The Climb to the Eagle is without a doubt one of the highlights of the Adelaide automotive calendar. The event has now become a first Friday of November institution for all of us, signalling that the start of the summer season is not far away.
And not only that, but after checking out the cars, you get to go and sit on the side of the road in the hills and watch them all roar past. And what’s more, it doesn’t even cost you a cent. You can then roll back into work around mid morning, still on high from the morning’s activity. Brilliant.
The idea for Climb to the Eagle came from John Blanden, who in 1985 decided to hold a car run in conjunction with the first Adelaide Formula 1 Grand Prix. The Sporting Car Club got behind the idea, and it soon became one of the highlight events of the Grand Prix weekend. Cars would leave from the track, and drive through the city to a morning tea at the Eagle on the Hill hotel. And some pretty big names participated over the years – Sir Stirling Moss, Juan Manuel Fangio and Sir Jack Brabham just to name a few.
The cars were even more impressive – A Porsche 962, a Maserati 250F, and Mick Doohan riding his Grand Prix racing bike were just a few of the vehicles to have threaded their way through the Glen Osmond road traffic and on to the Eagle. I have a foggy recollection of going to one in about 1994 when I was six, and it was at that Climb to the Eagle that I saw my first Ferrari F40 in person.
The Climb to the Eagle tradition continues long after Formula 1 was poached from our city, and exactly 27 years to the day since Ayrton Senna qualified on pole for the first Adelaide Grand Prix, the Climb to the Eagle once again gridded up and departed from the start line of the Adelaide Street Circuit at 9am.
The 300SL is no less breathtaking no matter how many times you see it. I love the dash designs of these old Merc’s, so elegant and timeless yet the form is heavily influenced by usability and ergonomics in a way only the Germans can.
Nor does it have the sense of free spirited yet refined fun of the XK120. Although to cut the XK some slack, its predecessors are two of the most beautiful cars ever made, and in isolation the new XK is a fine automobile.
… and in this case, I feel that Pininfarina’s modern successor, the Ferrari 360 Modena, is a worthy descendant and the perfect modern interpretation of the smaller, mid engined Ferrari. I know the 430 and 458 are faster, better cars, but for me it’s the 360 that still gets my heart racing. It’s just so beautiful.
It was great to see this black D-Type replica in the natural light. I commented at the Torrens Parade Ground show that the paint on this thing just has to be seen to be believed, and I discovered that it’s another level again in proper daylight.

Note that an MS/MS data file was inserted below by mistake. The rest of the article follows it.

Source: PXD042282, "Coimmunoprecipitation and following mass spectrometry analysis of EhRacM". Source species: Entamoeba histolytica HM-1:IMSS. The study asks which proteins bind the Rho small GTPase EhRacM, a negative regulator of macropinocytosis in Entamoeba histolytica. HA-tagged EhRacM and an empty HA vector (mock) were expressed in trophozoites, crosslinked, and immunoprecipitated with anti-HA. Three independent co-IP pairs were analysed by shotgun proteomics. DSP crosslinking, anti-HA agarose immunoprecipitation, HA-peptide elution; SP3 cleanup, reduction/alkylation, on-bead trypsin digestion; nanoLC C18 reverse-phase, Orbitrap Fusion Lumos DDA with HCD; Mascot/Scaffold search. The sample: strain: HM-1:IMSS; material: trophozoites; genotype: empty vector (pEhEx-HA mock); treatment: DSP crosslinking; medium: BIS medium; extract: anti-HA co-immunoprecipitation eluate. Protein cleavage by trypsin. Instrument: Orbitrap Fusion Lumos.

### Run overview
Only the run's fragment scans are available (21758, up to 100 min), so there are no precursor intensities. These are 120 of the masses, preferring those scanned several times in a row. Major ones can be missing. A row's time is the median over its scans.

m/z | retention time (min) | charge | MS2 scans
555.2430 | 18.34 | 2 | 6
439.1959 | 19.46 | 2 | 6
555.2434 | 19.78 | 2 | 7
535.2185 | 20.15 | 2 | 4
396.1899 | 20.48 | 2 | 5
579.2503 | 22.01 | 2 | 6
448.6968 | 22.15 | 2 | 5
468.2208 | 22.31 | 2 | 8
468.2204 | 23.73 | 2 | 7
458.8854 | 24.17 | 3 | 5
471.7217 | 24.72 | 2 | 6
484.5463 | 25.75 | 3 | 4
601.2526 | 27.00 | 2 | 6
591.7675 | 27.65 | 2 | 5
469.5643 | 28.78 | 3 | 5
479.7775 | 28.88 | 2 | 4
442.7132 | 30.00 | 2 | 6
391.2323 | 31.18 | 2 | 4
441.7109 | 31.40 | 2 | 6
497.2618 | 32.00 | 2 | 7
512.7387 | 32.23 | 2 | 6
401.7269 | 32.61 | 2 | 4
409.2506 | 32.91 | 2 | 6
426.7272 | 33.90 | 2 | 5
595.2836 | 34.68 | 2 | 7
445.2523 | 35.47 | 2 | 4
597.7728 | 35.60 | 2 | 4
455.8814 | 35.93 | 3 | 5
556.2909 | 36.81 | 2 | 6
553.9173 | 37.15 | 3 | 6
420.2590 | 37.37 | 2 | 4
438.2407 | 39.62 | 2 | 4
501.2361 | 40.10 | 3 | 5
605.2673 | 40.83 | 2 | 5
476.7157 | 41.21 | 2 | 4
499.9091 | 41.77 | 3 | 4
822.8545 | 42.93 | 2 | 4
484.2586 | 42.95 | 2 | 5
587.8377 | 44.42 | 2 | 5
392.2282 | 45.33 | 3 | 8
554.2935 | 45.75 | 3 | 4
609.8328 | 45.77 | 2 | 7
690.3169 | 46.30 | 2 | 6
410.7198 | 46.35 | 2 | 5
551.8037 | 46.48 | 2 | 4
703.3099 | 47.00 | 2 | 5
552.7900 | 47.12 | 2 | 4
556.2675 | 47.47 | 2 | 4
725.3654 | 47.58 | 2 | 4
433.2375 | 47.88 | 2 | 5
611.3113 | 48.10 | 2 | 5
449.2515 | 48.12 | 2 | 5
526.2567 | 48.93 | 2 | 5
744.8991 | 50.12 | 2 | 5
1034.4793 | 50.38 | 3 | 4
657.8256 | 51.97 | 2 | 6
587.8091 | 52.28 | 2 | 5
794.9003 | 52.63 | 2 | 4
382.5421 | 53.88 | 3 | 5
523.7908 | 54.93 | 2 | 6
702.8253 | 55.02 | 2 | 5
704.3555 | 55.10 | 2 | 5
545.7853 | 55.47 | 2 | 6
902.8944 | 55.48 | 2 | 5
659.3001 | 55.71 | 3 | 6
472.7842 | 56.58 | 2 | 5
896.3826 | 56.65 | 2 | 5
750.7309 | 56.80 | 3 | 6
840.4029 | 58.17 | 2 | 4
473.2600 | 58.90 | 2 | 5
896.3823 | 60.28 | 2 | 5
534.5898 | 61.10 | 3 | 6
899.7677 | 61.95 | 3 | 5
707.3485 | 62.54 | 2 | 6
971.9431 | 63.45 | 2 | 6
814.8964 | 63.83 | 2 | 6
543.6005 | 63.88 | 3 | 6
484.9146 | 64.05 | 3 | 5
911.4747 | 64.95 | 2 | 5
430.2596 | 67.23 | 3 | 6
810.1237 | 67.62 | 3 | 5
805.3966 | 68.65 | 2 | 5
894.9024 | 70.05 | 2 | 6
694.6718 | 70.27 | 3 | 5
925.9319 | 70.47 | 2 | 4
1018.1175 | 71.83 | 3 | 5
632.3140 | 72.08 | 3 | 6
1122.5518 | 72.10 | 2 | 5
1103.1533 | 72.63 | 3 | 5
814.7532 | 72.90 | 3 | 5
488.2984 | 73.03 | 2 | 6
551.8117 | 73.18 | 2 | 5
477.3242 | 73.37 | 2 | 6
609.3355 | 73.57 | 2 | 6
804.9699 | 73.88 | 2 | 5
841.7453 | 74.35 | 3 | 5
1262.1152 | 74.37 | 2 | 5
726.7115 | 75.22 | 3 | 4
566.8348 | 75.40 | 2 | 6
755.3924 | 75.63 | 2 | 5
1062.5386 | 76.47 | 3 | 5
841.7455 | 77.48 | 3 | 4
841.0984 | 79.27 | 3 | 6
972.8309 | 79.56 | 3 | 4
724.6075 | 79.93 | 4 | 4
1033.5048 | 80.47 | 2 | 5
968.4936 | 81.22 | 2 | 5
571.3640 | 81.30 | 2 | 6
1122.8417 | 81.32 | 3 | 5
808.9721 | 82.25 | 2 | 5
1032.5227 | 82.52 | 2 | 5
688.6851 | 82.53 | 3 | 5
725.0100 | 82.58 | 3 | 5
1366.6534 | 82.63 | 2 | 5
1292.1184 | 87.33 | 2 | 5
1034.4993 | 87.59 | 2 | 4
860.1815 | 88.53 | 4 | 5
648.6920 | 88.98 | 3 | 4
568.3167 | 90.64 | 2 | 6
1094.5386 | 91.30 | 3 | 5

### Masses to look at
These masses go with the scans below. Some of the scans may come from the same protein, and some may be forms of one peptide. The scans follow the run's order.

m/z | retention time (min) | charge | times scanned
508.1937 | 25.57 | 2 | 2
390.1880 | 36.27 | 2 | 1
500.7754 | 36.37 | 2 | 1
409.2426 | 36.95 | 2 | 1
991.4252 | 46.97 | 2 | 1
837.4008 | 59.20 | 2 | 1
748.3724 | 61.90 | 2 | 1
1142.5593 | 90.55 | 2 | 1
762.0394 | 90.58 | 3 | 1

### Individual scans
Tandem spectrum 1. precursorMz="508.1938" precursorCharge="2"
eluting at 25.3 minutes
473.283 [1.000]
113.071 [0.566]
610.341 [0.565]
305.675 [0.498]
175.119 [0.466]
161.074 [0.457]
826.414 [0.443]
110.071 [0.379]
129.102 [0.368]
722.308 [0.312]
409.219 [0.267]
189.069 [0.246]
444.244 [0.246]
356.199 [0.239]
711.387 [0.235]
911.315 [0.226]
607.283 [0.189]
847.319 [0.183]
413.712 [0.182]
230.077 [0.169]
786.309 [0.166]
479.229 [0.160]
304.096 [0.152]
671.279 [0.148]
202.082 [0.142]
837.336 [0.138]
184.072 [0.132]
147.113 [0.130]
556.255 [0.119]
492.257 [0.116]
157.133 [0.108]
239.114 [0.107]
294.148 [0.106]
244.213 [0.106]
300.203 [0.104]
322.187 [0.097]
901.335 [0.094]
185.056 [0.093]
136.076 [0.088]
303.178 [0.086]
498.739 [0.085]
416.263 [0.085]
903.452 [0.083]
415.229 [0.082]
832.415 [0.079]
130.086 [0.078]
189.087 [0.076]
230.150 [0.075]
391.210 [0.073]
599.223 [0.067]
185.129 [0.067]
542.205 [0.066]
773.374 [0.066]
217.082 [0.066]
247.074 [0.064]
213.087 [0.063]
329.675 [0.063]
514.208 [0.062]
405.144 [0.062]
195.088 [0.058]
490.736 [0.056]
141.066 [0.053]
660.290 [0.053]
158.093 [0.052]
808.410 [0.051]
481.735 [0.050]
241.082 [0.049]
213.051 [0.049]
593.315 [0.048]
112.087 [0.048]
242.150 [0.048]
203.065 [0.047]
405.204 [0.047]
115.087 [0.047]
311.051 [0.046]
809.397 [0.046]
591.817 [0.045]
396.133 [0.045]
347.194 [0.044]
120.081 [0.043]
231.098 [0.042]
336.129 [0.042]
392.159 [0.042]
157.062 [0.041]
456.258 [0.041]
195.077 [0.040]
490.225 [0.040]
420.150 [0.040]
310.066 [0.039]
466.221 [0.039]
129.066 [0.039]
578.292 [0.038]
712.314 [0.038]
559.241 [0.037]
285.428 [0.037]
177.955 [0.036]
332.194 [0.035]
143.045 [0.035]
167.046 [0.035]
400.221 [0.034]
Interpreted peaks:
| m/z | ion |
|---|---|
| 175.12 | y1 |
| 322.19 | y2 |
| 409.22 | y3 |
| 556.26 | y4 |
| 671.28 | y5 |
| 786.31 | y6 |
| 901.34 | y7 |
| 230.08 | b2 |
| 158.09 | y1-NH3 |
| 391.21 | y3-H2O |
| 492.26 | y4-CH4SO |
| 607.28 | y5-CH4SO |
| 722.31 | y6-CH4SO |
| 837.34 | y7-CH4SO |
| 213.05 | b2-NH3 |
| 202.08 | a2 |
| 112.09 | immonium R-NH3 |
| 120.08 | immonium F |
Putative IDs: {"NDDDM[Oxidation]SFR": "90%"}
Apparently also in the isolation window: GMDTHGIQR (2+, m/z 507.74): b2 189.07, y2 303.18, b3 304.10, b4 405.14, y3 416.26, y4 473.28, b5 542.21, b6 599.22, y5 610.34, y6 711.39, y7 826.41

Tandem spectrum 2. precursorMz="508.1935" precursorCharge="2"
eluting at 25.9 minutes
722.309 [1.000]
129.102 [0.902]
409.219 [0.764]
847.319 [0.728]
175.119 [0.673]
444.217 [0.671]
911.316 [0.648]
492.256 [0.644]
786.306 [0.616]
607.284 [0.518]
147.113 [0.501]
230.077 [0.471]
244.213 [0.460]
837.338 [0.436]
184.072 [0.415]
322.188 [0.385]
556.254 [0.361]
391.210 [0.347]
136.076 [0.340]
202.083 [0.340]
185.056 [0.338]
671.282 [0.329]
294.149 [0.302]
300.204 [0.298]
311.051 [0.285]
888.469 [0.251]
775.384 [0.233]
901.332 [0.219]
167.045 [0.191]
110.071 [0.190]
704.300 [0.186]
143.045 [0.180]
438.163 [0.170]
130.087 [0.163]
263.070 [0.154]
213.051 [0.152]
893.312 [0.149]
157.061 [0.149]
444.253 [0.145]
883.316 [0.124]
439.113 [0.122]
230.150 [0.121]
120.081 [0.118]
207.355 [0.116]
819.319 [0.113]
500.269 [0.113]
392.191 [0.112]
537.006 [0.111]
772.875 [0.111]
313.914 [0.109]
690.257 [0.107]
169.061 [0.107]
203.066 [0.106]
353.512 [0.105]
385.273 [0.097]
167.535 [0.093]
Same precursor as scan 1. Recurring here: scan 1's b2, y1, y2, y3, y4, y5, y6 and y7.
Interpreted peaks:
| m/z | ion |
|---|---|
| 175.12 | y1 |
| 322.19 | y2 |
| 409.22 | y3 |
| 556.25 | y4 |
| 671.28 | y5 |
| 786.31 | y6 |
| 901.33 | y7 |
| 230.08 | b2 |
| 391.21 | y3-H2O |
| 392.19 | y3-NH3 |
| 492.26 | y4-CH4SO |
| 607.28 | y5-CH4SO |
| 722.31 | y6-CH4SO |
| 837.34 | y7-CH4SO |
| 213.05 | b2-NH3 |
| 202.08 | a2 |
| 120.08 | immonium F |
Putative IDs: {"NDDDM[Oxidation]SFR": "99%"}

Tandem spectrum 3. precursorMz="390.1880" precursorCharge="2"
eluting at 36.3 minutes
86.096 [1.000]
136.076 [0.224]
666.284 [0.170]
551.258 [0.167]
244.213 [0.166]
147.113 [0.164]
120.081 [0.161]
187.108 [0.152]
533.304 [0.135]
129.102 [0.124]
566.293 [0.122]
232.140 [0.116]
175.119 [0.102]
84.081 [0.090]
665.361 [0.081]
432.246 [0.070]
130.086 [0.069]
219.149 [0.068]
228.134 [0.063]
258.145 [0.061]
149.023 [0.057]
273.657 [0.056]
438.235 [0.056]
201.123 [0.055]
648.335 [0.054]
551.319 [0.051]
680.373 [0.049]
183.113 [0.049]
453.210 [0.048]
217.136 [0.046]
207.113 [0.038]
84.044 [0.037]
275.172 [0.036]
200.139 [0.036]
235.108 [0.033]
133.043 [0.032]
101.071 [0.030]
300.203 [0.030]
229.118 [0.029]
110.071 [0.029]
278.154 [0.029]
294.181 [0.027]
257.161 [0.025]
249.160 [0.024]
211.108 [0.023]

Hellaflush stance looks hot around the city and sounds like a great idea on the interwebs, but the harsh reality is that it sucks for proper driving. I’d love to say that this Mini was laying fat rubber around the bend, but no, it was merely the outside rear getting seriously intimate with the fender.
The badges are easily replicated, but this NSX had the legit titanium NSX-R gearknob, suede dash trimming and a pair of the uber rare red kevlar Recaro’s; all trademarks of the legendary NSX-R. Can any of the Honda fanboys out there positively identify this car as genuine?
Where there are car clubs, there are MX5’s, that’s just the way it goes. The owners of these probably also own British or Italian sports cars, but spend most of their time driving their MX5’s because it’s a lot more enjoyable than being stuck in the shed on a sunny day tracing electrical faults.
These two GT’s would have squared off against each other in the 60’s, so it was fun to watch them chase one another up the Eagle. I think in this case the Jaguar wins on looks, but the V12 Ferrari 330 definitely wins on exhaust note.
So who knows, if the rumours we’ve been hearing about a possible return of Formula 1 to Adelaide are true, maybe in 2015 these people will be assembling their cars just off the track, and they might be joined by a Webber or a Schumacher. Wouldn’t that be nice.
But one thing’s for certain. 3 years of covering the Climb to the Eagle from the sidelines is too many, and next year’s report simply must come from behind the wheel of something. Who know’s, if I stop driving the MX5 on sunny days I might just get that Italian sports car finished in time…
Words and photos by Andrew Coles.#300SL #Adelaide Street Circuit #Ayrton Senna #Climb to the Eagle #Formula 1 #Mercedes-Benz #SCCSA #Sporting Car Club